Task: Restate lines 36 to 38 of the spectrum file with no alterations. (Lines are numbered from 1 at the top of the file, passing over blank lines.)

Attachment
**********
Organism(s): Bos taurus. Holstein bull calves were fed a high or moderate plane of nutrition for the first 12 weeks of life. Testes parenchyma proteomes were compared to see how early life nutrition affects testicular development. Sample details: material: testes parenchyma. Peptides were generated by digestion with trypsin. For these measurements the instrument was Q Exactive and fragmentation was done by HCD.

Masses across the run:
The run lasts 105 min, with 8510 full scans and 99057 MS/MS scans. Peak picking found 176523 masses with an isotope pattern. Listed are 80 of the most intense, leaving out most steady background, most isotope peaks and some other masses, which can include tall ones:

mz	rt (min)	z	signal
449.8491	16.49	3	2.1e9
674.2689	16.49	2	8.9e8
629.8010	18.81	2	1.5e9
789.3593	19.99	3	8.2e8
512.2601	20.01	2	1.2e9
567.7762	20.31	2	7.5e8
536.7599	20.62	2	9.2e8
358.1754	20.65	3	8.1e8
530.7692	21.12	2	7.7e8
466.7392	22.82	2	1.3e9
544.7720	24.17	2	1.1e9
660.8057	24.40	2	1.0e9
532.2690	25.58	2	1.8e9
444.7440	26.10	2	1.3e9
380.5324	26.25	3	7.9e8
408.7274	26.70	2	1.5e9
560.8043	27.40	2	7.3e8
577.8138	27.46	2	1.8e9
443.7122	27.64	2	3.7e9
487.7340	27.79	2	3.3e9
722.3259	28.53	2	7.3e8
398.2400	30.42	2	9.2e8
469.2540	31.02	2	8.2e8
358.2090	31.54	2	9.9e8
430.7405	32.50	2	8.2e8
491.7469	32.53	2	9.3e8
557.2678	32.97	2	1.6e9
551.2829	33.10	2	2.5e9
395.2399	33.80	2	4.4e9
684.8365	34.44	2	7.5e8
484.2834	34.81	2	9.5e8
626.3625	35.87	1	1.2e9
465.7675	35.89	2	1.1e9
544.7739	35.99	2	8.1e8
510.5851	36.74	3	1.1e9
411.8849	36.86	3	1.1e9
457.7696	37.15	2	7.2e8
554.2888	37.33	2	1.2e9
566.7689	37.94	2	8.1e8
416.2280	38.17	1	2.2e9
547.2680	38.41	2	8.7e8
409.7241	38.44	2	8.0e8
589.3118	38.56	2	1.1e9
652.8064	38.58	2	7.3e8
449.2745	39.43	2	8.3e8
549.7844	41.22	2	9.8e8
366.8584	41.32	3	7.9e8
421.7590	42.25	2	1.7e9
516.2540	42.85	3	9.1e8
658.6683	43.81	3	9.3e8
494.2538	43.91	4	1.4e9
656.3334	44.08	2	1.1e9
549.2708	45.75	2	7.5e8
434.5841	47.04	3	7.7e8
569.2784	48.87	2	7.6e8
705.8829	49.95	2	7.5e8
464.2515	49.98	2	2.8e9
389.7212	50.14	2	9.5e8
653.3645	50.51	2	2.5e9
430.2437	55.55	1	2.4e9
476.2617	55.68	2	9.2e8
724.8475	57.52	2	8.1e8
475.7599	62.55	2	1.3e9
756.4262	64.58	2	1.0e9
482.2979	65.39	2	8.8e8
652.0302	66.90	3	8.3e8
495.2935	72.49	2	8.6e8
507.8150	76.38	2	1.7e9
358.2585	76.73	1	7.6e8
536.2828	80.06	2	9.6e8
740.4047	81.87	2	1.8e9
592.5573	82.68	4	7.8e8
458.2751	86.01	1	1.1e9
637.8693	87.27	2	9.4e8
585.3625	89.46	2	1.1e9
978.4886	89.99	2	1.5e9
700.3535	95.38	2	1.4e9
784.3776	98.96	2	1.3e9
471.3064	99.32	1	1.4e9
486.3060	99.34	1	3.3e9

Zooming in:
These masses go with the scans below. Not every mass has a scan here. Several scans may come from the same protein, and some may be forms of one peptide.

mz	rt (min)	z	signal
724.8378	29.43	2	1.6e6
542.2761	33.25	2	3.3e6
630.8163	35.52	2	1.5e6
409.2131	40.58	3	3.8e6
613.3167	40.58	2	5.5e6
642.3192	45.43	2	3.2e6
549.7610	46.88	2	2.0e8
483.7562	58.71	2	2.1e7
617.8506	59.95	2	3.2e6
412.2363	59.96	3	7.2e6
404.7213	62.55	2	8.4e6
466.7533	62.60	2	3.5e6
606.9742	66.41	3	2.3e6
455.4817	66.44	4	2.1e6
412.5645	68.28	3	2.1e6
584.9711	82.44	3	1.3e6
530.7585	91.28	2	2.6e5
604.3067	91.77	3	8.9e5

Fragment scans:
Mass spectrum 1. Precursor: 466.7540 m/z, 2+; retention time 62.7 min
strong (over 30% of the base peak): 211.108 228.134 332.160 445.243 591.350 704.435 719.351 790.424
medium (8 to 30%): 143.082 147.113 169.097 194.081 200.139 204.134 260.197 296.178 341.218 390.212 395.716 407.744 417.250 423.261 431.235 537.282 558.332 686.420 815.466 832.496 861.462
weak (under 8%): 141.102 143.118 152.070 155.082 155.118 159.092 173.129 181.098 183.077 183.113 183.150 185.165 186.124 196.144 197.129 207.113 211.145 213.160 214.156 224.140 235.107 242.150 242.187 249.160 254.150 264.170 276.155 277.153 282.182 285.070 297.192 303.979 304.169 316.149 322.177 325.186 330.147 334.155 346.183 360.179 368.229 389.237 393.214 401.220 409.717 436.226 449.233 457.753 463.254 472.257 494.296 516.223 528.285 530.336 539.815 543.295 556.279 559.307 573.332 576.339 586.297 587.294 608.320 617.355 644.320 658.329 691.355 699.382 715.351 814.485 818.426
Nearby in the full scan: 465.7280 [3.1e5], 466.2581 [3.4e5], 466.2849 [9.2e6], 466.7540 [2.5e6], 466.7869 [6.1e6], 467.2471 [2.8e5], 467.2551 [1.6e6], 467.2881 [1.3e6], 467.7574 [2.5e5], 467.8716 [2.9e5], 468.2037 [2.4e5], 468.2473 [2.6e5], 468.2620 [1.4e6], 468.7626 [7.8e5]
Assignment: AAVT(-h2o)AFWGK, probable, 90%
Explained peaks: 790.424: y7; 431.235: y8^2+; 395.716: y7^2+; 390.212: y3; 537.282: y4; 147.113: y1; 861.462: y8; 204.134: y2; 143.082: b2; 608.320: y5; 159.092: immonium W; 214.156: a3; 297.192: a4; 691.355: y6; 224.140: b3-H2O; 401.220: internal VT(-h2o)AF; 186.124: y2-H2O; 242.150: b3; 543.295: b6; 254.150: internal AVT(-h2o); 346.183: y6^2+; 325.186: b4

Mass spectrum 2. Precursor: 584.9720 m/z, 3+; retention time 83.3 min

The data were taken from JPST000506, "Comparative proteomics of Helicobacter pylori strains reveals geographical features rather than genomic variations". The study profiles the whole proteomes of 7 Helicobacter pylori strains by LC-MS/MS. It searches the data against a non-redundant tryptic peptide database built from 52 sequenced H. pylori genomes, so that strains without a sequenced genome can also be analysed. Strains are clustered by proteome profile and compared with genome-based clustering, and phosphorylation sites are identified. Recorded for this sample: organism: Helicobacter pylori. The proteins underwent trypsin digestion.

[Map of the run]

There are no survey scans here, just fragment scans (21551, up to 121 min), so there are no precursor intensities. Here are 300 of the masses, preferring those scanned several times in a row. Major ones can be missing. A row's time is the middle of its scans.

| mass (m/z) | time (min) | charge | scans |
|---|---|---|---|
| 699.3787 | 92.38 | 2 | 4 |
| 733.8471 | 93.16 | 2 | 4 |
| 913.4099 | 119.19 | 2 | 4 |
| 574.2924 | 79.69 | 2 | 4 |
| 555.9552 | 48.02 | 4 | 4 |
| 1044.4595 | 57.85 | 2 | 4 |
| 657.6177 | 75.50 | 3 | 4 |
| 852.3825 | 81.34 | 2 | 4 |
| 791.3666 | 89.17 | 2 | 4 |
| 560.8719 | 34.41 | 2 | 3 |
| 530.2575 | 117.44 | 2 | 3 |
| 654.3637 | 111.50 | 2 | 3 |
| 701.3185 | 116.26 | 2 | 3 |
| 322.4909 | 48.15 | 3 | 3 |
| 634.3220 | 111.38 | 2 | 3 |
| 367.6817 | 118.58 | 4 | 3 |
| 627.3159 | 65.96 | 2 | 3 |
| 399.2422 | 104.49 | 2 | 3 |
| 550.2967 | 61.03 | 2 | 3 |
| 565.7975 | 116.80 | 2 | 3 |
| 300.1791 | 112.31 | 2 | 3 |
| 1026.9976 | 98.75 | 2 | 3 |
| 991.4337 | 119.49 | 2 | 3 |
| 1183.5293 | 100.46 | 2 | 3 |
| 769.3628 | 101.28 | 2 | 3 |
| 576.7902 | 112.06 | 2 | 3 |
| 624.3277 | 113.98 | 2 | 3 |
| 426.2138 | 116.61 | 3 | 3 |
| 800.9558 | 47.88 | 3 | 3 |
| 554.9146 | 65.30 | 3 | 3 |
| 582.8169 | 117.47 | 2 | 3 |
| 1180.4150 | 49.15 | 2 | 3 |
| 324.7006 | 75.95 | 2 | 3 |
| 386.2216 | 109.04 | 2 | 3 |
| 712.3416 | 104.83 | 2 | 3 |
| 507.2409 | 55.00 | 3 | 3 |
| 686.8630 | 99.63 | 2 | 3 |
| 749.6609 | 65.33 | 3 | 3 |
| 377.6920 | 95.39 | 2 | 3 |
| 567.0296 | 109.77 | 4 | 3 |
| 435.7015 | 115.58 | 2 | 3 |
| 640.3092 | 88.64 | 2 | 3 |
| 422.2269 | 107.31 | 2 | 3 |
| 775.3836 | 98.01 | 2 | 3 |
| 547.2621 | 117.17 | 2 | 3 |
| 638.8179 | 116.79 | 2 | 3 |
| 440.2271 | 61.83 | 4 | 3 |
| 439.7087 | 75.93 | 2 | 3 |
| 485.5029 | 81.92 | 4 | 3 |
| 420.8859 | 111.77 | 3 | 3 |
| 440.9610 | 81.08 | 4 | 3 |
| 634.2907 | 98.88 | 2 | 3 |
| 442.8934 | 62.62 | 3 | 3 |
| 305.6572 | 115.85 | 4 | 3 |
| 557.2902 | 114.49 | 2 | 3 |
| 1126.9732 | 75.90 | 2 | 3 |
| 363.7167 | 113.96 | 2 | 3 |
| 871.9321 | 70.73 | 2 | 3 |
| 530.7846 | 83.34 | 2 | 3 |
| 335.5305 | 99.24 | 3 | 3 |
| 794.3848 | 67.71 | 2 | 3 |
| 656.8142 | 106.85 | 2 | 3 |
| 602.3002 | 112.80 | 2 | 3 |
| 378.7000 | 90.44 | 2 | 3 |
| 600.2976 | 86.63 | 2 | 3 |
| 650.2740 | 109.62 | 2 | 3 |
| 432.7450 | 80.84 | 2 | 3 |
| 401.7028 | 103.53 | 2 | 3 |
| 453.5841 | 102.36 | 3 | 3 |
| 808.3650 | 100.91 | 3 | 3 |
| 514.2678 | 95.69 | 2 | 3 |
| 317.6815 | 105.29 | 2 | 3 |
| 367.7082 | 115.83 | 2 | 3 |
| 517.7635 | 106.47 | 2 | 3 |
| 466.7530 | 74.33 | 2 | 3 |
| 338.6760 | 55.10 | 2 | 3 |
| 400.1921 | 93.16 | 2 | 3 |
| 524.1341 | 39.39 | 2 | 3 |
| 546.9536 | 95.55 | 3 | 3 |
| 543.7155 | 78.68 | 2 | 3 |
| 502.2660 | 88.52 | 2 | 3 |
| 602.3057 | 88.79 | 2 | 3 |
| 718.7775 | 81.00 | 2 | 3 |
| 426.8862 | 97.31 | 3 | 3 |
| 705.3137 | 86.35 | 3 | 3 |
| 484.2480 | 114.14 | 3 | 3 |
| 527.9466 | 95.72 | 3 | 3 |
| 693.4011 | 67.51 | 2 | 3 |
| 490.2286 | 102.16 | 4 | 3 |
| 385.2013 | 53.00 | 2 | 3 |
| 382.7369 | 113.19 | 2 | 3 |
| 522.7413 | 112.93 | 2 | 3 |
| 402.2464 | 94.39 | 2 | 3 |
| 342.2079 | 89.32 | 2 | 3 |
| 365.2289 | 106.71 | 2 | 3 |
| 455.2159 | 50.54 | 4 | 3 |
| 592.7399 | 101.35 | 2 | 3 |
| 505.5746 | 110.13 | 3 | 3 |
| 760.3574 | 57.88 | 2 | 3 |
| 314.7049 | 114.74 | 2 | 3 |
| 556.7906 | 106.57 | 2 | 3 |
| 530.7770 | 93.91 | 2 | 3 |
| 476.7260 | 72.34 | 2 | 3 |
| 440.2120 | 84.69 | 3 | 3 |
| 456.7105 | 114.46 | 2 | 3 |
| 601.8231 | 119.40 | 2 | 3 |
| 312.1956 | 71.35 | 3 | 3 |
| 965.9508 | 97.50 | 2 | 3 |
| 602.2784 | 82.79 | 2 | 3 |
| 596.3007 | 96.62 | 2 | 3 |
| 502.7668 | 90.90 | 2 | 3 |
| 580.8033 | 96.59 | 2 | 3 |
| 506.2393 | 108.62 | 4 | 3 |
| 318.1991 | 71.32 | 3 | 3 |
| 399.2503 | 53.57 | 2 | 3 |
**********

626.3625	35.87	1	1.2e9
465.7675	35.89	2	1.1e9
544.7739	35.99	2	8.1e8